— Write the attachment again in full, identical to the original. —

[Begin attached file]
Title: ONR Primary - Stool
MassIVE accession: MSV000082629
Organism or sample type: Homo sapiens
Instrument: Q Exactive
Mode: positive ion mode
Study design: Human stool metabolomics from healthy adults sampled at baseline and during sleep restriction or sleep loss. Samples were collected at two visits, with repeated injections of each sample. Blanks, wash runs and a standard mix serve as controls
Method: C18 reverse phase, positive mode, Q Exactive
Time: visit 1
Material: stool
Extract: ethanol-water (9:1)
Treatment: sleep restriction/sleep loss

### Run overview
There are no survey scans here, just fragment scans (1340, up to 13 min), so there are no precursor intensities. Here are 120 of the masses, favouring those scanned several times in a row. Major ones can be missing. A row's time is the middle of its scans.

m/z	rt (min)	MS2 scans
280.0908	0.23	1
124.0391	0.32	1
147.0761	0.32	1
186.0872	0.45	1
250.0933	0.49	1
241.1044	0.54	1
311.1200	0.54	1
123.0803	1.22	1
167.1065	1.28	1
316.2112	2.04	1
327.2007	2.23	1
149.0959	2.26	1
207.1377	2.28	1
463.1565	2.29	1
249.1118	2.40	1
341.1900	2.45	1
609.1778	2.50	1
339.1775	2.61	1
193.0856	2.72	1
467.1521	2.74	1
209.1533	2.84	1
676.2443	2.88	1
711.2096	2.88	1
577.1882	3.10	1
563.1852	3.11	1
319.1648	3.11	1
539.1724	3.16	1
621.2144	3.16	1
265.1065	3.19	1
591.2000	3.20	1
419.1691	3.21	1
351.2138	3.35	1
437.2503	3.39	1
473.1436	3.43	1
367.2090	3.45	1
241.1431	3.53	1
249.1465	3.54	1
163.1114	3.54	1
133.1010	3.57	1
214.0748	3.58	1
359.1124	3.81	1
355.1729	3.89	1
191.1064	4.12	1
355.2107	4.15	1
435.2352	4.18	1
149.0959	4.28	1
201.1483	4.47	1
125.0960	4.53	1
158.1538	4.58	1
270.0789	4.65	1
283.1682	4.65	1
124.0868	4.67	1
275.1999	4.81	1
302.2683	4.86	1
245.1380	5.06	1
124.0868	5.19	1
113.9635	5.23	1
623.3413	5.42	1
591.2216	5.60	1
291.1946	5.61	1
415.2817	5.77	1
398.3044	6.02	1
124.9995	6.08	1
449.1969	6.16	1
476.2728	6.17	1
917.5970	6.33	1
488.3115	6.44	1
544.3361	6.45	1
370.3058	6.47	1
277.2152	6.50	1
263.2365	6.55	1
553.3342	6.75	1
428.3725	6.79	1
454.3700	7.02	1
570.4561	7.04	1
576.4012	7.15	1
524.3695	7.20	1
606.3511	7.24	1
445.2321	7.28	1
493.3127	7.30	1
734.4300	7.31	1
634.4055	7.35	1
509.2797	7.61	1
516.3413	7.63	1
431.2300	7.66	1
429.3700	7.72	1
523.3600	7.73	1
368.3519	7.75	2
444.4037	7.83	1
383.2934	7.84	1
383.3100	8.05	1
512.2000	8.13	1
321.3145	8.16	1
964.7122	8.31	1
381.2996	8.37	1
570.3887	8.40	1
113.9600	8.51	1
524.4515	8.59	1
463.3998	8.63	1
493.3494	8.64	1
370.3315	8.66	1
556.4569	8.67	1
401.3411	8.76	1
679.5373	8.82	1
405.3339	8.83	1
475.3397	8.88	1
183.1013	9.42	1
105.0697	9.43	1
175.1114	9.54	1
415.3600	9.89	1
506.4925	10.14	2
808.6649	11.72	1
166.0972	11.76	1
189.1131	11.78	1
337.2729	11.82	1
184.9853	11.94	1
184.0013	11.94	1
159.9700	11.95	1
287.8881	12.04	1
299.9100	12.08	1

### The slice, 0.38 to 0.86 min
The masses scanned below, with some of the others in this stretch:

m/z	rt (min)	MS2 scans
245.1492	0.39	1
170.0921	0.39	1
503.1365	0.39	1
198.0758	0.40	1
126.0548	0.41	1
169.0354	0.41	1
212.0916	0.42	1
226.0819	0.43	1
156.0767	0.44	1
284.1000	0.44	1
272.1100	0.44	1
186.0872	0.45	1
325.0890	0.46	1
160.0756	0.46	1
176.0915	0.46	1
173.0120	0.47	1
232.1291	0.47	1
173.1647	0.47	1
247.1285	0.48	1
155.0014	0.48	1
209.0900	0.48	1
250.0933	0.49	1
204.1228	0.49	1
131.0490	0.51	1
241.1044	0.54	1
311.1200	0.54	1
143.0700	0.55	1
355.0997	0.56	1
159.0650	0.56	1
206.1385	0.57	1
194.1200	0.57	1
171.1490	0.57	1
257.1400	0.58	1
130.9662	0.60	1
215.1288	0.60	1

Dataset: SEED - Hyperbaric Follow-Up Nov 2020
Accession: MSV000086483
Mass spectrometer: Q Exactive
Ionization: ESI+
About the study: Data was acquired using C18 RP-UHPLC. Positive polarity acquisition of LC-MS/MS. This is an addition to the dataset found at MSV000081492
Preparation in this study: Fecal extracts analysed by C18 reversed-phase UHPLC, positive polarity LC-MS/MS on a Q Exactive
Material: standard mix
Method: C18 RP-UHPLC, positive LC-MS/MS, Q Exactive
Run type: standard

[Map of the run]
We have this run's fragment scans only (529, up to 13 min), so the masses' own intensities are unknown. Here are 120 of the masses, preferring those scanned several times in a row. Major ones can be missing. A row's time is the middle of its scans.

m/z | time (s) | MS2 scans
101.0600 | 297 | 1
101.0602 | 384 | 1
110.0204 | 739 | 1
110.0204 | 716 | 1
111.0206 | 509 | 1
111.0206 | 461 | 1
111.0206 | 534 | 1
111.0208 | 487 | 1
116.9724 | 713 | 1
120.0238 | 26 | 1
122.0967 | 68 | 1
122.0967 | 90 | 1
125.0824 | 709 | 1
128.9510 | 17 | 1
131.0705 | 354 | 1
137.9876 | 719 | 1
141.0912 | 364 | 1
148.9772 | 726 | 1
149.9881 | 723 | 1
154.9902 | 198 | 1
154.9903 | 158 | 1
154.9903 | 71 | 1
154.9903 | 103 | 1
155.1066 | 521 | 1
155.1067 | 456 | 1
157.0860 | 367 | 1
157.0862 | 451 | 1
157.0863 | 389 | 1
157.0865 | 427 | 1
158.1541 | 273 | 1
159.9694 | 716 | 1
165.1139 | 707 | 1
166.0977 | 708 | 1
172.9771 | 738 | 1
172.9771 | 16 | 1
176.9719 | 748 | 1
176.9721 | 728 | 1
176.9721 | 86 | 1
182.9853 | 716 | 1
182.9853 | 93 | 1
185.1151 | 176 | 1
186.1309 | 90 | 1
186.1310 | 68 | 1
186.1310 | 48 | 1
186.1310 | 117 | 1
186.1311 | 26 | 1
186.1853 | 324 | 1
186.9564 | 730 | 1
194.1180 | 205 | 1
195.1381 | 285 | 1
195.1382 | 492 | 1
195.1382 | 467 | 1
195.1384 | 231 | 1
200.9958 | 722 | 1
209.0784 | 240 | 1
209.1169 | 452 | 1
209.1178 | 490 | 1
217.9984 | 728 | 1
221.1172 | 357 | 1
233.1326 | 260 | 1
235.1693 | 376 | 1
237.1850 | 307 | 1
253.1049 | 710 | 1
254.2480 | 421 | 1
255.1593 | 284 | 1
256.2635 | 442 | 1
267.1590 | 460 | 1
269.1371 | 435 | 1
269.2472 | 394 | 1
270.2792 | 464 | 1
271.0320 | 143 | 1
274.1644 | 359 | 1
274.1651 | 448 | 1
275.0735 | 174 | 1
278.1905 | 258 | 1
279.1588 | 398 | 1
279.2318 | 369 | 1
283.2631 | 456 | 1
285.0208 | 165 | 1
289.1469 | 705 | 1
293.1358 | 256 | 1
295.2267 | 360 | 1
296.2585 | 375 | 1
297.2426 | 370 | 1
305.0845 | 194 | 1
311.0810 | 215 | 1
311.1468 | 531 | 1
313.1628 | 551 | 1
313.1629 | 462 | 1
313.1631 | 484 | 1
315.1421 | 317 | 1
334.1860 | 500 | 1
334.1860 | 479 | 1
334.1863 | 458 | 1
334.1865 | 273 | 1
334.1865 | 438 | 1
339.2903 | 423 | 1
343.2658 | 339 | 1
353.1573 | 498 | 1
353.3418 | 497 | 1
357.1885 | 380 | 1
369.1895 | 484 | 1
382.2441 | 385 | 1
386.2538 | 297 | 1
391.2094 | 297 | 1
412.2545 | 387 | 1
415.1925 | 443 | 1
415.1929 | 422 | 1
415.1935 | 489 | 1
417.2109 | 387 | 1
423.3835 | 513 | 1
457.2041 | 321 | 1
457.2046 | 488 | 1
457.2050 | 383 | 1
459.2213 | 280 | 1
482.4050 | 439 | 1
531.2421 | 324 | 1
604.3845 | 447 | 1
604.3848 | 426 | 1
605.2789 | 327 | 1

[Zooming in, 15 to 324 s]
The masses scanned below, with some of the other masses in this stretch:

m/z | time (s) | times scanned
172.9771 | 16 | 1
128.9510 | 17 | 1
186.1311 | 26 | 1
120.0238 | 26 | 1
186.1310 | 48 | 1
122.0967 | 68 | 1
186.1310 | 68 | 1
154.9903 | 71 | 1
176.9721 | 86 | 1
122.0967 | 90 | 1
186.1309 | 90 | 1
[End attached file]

Title: ONR Primary - Stool
MassIVE accession: MSV000082629
Organism or sample type: Homo sapiens
Instrument: Q Exactive
Mode: positive ion mode
Study design: Human stool metabolomics from healthy adults sampled at baseline and during sleep restriction or sleep loss. Samples were collected at two visits, with repeated injections of each sample. Blanks, wash runs and a standard mix serve as controls
Method: C18 reverse phase, positive mode, Q Exactive
Time: visit 1
Material: stool
Extract: ethanol-water (9:1)
Treatment: sleep restriction/sleep loss

### Run overview
There are no survey scans here, just fragment scans (1340, up to 13 min), so there are no precursor intensities. Here are 120 of the masses, favouring those scanned several times in a row. Major ones can be missing. A row's time is the middle of its scans.

m/z	rt (min)	MS2 scans
280.0908	0.23	1
124.0391	0.32	1
147.0761	0.32	1
186.0872	0.45	1
250.0933	0.49	1
241.1044	0.54	1
311.1200	0.54	1
123.0803	1.22	1
167.1065	1.28	1
316.2112	2.04	1
327.2007	2.23	1
149.0959	2.26	1
207.1377	2.28	1
463.1565	2.29	1
249.1118	2.40	1
341.1900	2.45	1
609.1778	2.50	1
339.1775	2.61	1
193.0856	2.72	1
467.1521	2.74	1
209.1533	2.84	1
676.2443	2.88	1
711.2096	2.88	1
577.1882	3.10	1
563.1852	3.11	1
319.1648	3.11	1
539.1724	3.16	1
621.2144	3.16	1
265.1065	3.19	1
591.2000	3.20	1
419.1691	3.21	1
351.2138	3.35	1
437.2503	3.39	1
473.1436	3.43	1
367.2090	3.45	1
241.1431	3.53	1
249.1465	3.54	1
163.1114	3.54	1
133.1010	3.57	1
214.0748	3.58	1
359.1124	3.81	1
355.1729	3.89	1
191.1064	4.12	1
355.2107	4.15	1
435.2352	4.18	1
149.0959	4.28	1
201.1483	4.47	1
125.0960	4.53	1
158.1538	4.58	1
270.0789	4.65	1
283.1682	4.65	1
124.0868	4.67	1
275.1999	4.81	1
302.2683	4.86	1
245.1380	5.06	1
124.0868	5.19	1
113.9635	5.23	1
623.3413	5.42	1
591.2216	5.60	1
291.1946	5.61	1
415.2817	5.77	1
398.3044	6.02	1
124.9995	6.08	1
449.1969	6.16	1
476.2728	6.17	1
917.5970	6.33	1
488.3115	6.44	1
544.3361	6.45	1
370.3058	6.47	1
277.2152	6.50	1
263.2365	6.55	1
553.3342	6.75	1
428.3725	6.79	1
454.3700	7.02	1
570.4561	7.04	1
576.4012	7.15	1
524.3695	7.20	1
606.3511	7.24	1
445.2321	7.28	1
493.3127	7.30	1
734.4300	7.31	1
634.4055	7.35	1
509.2797	7.61	1
516.3413	7.63	1
431.2300	7.66	1
429.3700	7.72	1
523.3600	7.73	1
368.3519	7.75	2
444.4037	7.83	1
383.2934	7.84	1
383.3100	8.05	1
512.2000	8.13	1
321.3145	8.16	1
964.7122	8.31	1
381.2996	8.37	1
570.3887	8.40	1
113.9600	8.51	1
524.4515	8.59	1
463.3998	8.63	1
493.3494	8.64	1
370.3315	8.66	1
556.4569	8.67	1
401.3411	8.76	1
679.5373	8.82	1
405.3339	8.83	1
475.3397	8.88	1
183.1013	9.42	1
105.0697	9.43	1
175.1114	9.54	1
415.3600	9.89	1
506.4925	10.14	2
808.6649	11.72	1
166.0972	11.76	1
189.1131	11.78	1
337.2729	11.82	1
184.9853	11.94	1
184.0013	11.94	1
159.9700	11.95	1
287.8881	12.04	1
299.9100	12.08	1

### The slice, 0.38 to 0.86 min
The masses scanned below, with some of the others in this stretch:

m/z	rt (min)	MS2 scans
245.1492	0.39	1
170.0921	0.39	1
503.1365	0.39	1
198.0758	0.40	1
126.0548	0.41	1
169.0354	0.41	1
212.0916	0.42	1
226.0819	0.43	1
156.0767	0.44	1
284.1000	0.44	1
272.1100	0.44	1
186.0872	0.45	1
325.0890	0.46	1
160.0756	0.46	1
176.0915	0.46	1
173.0120	0.47	1
232.1291	0.47	1
173.1647	0.47	1
247.1285	0.48	1
155.0014	0.48	1
209.0900	0.48	1
250.0933	0.49	1
204.1228	0.49	1
131.0490	0.51	1
241.1044	0.54	1
311.1200	0.54	1
143.0700	0.55	1
355.0997	0.56	1
159.0650	0.56	1
206.1385	0.57	1
194.1200	0.57	1
171.1490	0.57	1
257.1400	0.58	1
130.9662	0.60	1
215.1288	0.60	1

Dataset: SEED - Hyperbaric Follow-Up Nov 2020
Accession: MSV000086483
Mass spectrometer: Q Exactive
Ionization: ESI+
About the study: Data was acquired using C18 RP-UHPLC. Positive polarity acquisition of LC-MS/MS. This is an addition to the dataset found at MSV000081492
Preparation in this study: Fecal extracts analysed by C18 reversed-phase UHPLC, positive polarity LC-MS/MS on a Q Exactive
Material: standard mix
Method: C18 RP-UHPLC, positive LC-MS/MS, Q Exactive
Run type: standard

[Map of the run]
We have this run's fragment scans only (529, up to 13 min), so the masses' own intensities are unknown. Here are 120 of the masses, preferring those scanned several times in a row. Major ones can be missing. A row's time is the middle of its scans.

m/z | time (s) | MS2 scans
101.0600 | 297 | 1
101.0602 | 384 | 1
110.0204 | 739 | 1
110.0204 | 716 | 1
111.0206 | 509 | 1
111.0206 | 461 | 1
111.0206 | 534 | 1
111.0208 | 487 | 1
116.9724 | 713 | 1
120.0238 | 26 | 1
122.0967 | 68 | 1
122.0967 | 90 | 1
125.0824 | 709 | 1
128.9510 | 17 | 1
131.0705 | 354 | 1
137.9876 | 719 | 1
141.0912 | 364 | 1
148.9772 | 726 | 1
149.9881 | 723 | 1
154.9902 | 198 | 1
154.9903 | 158 | 1
154.9903 | 71 | 1
154.9903 | 103 | 1
155.1066 | 521 | 1
155.1067 | 456 | 1
157.0860 | 367 | 1
157.0862 | 451 | 1
157.0863 | 389 | 1
157.0865 | 427 | 1
158.1541 | 273 | 1
159.9694 | 716 | 1
165.1139 | 707 | 1
166.0977 | 708 | 1
172.9771 | 738 | 1
172.9771 | 16 | 1
176.9719 | 748 | 1
176.9721 | 728 | 1
176.9721 | 86 | 1
182.9853 | 716 | 1
182.9853 | 93 | 1
185.1151 | 176 | 1
186.1309 | 90 | 1
186.1310 | 68 | 1
186.1310 | 48 | 1
186.1310 | 117 | 1
186.1311 | 26 | 1
186.1853 | 324 | 1
186.9564 | 730 | 1
194.1180 | 205 | 1
195.1381 | 285 | 1
195.1382 | 492 | 1
195.1382 | 467 | 1
195.1384 | 231 | 1
200.9958 | 722 | 1
209.0784 | 240 | 1
209.1169 | 452 | 1
209.1178 | 490 | 1
217.9984 | 728 | 1
221.1172 | 357 | 1
233.1326 | 260 | 1
235.1693 | 376 | 1
237.1850 | 307 | 1
253.1049 | 710 | 1
254.2480 | 421 | 1
255.1593 | 284 | 1
256.2635 | 442 | 1
267.1590 | 460 | 1
269.1371 | 435 | 1
269.2472 | 394 | 1
270.2792 | 464 | 1
271.0320 | 143 | 1
274.1644 | 359 | 1
274.1651 | 448 | 1
275.0735 | 174 | 1
278.1905 | 258 | 1
279.1588 | 398 | 1
279.2318 | 369 | 1
283.2631 | 456 | 1
285.0208 | 165 | 1
289.1469 | 705 | 1
293.1358 | 256 | 1
295.2267 | 360 | 1
296.2585 | 375 | 1
297.2426 | 370 | 1
305.0845 | 194 | 1
311.0810 | 215 | 1
311.1468 | 531 | 1
313.1628 | 551 | 1
313.1629 | 462 | 1
313.1631 | 484 | 1
315.1421 | 317 | 1
334.1860 | 500 | 1
334.1860 | 479 | 1
334.1863 | 458 | 1
334.1865 | 273 | 1
334.1865 | 438 | 1
339.2903 | 423 | 1
343.2658 | 339 | 1
353.1573 | 498 | 1
353.3418 | 497 | 1
357.1885 | 380 | 1
369.1895 | 484 | 1
382.2441 | 385 | 1
386.2538 | 297 | 1
391.2094 | 297 | 1
412.2545 | 387 | 1
415.1925 | 443 | 1
415.1929 | 422 | 1
415.1935 | 489 | 1
417.2109 | 387 | 1
423.3835 | 513 | 1
457.2041 | 321 | 1
457.2046 | 488 | 1
457.2050 | 383 | 1
459.2213 | 280 | 1
482.4050 | 439 | 1
531.2421 | 324 | 1
604.3845 | 447 | 1
604.3848 | 426 | 1
605.2789 | 327 | 1

[Zooming in, 15 to 324 s]
The masses scanned below, with some of the other masses in this stretch:

m/z | time (s) | times scanned
172.9771 | 16 | 1
128.9510 | 17 | 1
186.1311 | 26 | 1
120.0238 | 26 | 1
186.1310 | 48 | 1
122.0967 | 68 | 1
186.1310 | 68 | 1
154.9903 | 71 | 1
176.9721 | 86 | 1
122.0967 | 90 | 1
186.1309 | 90 | 1